Walter Dean Myers is an accomplished and prolific writer of poetry, fiction, and nonfiction for young adults. Most of his prize-winning works explore the experiences of urban youth. Myers often turns to Harlem, his hometown, as a source of inspiration and as a setting for his novels and his poetry. In 1997, he published Harlem, a picture book of poetry illustrated by his son Christopher. The book focused on the representative historical journey of many African Americans from Africa to the southern United States, and then north to Harlem.
Here in Harlem: A Poem in Many Voices was published in 2004. It is a collection of fifty-four poems written from the different perspectives of various Harlem residents, each identified by name, age, and occupation. The characters include teachers, ministers, soldiers, students, and an undertaker. Each poem is a snapshot of a particular character's life, told in that character's distinctive voice. Together, the voices reflect the community of Harlem, which in the 1930s and 1940s was the epicenter of African American culture. References to historical figures, such as singer Billie Holliday, writer Langston Hughes, and boxer Joe Louis, appear throughout the poems of Here in Harlem. The poems are illustrated with snapshots from Myers's personal collection of over 10,000 antique photographs and other historical documents.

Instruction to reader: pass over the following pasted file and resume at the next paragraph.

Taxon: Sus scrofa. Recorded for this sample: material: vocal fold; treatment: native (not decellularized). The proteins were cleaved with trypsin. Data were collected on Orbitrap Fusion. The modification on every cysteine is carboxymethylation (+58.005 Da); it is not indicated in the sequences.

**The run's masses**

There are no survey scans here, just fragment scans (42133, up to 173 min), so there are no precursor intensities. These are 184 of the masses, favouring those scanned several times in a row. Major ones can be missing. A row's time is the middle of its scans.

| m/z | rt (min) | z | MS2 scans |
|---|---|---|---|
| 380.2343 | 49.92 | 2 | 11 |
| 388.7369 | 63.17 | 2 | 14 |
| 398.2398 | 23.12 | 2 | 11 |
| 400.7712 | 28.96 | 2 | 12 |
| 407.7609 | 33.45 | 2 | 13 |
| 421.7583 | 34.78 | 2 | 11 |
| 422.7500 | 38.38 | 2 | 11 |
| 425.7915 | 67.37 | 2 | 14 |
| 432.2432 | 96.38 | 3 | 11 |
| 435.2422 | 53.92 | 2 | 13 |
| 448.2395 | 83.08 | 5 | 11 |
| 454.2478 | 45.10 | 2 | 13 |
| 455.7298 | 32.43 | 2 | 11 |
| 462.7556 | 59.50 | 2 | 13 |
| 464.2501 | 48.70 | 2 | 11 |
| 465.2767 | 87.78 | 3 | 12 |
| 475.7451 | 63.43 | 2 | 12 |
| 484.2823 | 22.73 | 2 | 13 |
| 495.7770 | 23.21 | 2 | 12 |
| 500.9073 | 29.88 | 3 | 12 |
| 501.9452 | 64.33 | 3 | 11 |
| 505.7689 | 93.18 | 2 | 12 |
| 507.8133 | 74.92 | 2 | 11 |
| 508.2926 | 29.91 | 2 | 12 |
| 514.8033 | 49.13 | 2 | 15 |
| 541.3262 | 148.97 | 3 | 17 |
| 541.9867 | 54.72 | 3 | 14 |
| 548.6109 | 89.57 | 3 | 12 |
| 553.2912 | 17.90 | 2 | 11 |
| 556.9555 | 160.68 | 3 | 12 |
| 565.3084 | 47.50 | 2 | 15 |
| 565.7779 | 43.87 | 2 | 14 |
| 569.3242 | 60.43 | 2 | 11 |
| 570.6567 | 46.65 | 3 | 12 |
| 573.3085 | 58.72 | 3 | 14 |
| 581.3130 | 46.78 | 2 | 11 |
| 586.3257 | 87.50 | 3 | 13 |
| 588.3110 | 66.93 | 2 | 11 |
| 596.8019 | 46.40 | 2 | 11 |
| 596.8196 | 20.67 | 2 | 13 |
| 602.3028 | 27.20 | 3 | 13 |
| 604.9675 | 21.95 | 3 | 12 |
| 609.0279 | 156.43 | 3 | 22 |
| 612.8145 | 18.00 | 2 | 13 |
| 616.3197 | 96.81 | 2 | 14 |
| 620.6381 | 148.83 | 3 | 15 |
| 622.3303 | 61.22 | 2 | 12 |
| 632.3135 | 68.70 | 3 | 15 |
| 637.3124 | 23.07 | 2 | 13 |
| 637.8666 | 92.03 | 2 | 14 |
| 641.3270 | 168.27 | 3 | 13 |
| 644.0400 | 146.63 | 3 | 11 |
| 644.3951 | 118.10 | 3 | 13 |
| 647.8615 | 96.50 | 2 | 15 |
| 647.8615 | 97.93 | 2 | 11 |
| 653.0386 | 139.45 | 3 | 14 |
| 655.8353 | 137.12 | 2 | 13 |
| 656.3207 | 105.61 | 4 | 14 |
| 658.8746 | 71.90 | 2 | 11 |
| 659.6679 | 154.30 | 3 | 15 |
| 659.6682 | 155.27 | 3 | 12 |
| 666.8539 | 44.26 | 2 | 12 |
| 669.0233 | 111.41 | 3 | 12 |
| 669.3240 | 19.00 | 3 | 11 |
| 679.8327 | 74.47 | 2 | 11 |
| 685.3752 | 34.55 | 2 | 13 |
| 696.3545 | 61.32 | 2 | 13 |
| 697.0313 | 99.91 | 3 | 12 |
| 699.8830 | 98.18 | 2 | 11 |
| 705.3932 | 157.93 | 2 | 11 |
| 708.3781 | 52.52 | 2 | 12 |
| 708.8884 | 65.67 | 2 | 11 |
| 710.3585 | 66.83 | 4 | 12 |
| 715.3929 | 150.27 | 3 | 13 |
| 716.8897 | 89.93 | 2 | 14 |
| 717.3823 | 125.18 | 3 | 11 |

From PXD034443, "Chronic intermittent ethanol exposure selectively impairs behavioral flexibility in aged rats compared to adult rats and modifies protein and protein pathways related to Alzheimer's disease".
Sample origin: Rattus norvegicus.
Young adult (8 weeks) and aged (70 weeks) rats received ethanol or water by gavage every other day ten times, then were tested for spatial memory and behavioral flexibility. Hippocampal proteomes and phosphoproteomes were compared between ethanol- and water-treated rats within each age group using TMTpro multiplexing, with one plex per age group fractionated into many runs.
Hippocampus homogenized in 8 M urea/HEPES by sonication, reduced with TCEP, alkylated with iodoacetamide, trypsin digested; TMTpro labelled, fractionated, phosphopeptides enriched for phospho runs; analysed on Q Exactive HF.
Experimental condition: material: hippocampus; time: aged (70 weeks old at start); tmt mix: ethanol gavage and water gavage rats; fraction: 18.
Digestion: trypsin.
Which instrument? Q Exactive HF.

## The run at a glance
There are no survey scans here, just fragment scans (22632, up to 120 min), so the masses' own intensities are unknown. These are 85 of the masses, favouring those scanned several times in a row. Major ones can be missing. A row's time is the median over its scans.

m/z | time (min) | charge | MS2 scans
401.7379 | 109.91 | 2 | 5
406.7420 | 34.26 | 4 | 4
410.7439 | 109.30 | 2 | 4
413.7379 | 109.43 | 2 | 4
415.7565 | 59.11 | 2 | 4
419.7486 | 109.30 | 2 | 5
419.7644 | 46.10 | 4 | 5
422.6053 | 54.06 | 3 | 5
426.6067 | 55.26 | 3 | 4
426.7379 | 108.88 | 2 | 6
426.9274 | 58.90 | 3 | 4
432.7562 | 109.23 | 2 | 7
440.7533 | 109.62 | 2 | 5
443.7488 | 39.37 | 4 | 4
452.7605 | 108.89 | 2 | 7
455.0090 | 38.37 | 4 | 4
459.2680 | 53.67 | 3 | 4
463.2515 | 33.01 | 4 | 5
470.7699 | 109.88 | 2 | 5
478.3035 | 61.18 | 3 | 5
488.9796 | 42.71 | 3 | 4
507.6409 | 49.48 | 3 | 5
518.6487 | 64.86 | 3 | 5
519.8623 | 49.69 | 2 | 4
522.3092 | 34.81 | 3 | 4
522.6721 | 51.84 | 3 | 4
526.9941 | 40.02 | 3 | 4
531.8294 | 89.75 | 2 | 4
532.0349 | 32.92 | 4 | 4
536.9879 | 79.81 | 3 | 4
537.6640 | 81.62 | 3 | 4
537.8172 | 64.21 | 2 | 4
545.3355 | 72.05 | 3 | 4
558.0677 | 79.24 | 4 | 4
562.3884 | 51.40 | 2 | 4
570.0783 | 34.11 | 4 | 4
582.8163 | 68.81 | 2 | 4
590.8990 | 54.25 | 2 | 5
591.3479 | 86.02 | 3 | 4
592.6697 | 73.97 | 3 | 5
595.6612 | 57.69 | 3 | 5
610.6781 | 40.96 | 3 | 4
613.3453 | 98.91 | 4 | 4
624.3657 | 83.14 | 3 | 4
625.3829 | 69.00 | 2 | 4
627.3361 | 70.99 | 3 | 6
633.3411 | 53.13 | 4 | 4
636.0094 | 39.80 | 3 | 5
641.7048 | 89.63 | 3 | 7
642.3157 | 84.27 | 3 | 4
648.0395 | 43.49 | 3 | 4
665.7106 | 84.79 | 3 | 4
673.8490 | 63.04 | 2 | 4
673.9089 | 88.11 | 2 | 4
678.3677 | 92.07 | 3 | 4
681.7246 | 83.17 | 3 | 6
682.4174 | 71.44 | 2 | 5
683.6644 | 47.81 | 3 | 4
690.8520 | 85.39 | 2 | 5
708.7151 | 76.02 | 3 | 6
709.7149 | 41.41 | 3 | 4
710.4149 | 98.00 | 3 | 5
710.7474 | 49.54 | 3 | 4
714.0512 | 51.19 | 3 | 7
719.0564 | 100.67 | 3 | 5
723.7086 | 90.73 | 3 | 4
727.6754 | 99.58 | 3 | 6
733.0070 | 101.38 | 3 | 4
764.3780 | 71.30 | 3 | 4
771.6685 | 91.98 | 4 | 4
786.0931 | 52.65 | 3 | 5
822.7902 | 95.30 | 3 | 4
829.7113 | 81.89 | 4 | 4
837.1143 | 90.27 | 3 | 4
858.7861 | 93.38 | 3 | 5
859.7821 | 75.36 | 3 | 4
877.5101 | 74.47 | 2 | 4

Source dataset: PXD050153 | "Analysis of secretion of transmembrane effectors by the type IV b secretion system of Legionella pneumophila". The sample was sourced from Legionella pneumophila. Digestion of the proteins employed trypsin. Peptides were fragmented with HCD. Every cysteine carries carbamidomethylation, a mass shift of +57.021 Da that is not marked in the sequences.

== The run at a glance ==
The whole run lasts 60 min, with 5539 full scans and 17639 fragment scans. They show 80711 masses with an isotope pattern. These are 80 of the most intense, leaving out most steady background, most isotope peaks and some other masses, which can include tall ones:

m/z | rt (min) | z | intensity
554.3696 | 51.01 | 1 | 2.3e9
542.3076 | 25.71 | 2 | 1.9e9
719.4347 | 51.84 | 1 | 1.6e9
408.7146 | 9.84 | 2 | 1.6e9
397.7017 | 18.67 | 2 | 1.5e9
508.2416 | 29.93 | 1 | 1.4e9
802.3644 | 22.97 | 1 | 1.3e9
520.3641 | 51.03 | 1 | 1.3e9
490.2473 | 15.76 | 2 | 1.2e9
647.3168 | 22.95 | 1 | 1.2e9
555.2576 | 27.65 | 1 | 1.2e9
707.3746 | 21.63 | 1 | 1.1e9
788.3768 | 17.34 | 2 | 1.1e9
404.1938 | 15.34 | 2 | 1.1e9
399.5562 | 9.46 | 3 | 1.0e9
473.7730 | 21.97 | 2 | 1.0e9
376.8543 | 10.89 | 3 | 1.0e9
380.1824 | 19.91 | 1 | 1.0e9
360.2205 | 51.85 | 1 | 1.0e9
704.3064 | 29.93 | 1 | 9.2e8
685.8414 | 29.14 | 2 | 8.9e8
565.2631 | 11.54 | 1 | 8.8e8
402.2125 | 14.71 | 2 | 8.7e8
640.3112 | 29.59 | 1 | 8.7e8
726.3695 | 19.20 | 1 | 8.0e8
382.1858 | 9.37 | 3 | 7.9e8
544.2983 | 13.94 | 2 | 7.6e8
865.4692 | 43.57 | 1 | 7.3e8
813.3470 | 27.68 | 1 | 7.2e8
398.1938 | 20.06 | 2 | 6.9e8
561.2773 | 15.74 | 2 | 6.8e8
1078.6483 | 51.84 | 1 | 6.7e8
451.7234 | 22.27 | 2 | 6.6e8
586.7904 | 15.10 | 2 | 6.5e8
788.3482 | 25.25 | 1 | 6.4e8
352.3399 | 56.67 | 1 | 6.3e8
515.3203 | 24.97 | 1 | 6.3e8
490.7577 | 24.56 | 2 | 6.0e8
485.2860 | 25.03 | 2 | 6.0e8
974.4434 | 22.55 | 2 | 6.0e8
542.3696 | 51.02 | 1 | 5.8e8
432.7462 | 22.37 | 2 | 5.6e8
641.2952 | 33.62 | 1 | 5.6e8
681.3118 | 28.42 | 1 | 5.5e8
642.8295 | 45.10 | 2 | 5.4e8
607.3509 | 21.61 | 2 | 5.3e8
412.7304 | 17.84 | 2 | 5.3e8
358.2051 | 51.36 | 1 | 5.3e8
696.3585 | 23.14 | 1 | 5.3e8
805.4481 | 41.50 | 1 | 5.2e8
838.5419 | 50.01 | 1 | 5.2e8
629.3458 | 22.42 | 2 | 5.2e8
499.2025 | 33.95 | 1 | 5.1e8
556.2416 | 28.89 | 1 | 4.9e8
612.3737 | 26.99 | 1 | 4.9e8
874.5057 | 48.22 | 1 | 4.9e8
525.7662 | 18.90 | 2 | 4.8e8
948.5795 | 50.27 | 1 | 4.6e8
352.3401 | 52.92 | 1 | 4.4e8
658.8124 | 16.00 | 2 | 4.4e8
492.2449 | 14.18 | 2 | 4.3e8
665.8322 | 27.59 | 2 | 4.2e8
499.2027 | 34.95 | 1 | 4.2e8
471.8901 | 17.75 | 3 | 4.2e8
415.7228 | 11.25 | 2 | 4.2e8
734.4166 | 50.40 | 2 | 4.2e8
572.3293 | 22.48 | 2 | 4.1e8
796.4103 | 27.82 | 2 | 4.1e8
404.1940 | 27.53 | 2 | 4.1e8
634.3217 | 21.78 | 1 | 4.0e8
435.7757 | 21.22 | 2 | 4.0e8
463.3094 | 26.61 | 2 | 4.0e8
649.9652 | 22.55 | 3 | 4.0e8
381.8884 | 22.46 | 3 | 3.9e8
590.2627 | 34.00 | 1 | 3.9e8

In the introduction of Here in Harlem, Myers credits the 1915 book Spoon River Anthology by Edgar Lee Masters as his inspiration. In Masters's collection of some 200 poems, the characters are ghosts who deliver poetic monologues in a fictional Midwestern cemetery. Masters's book became an international popular and critical success. By using the same multi-voiced storytelling technique in Here in Harlem, Myers pays homage to an American classic while recounting the history and culture of his own community.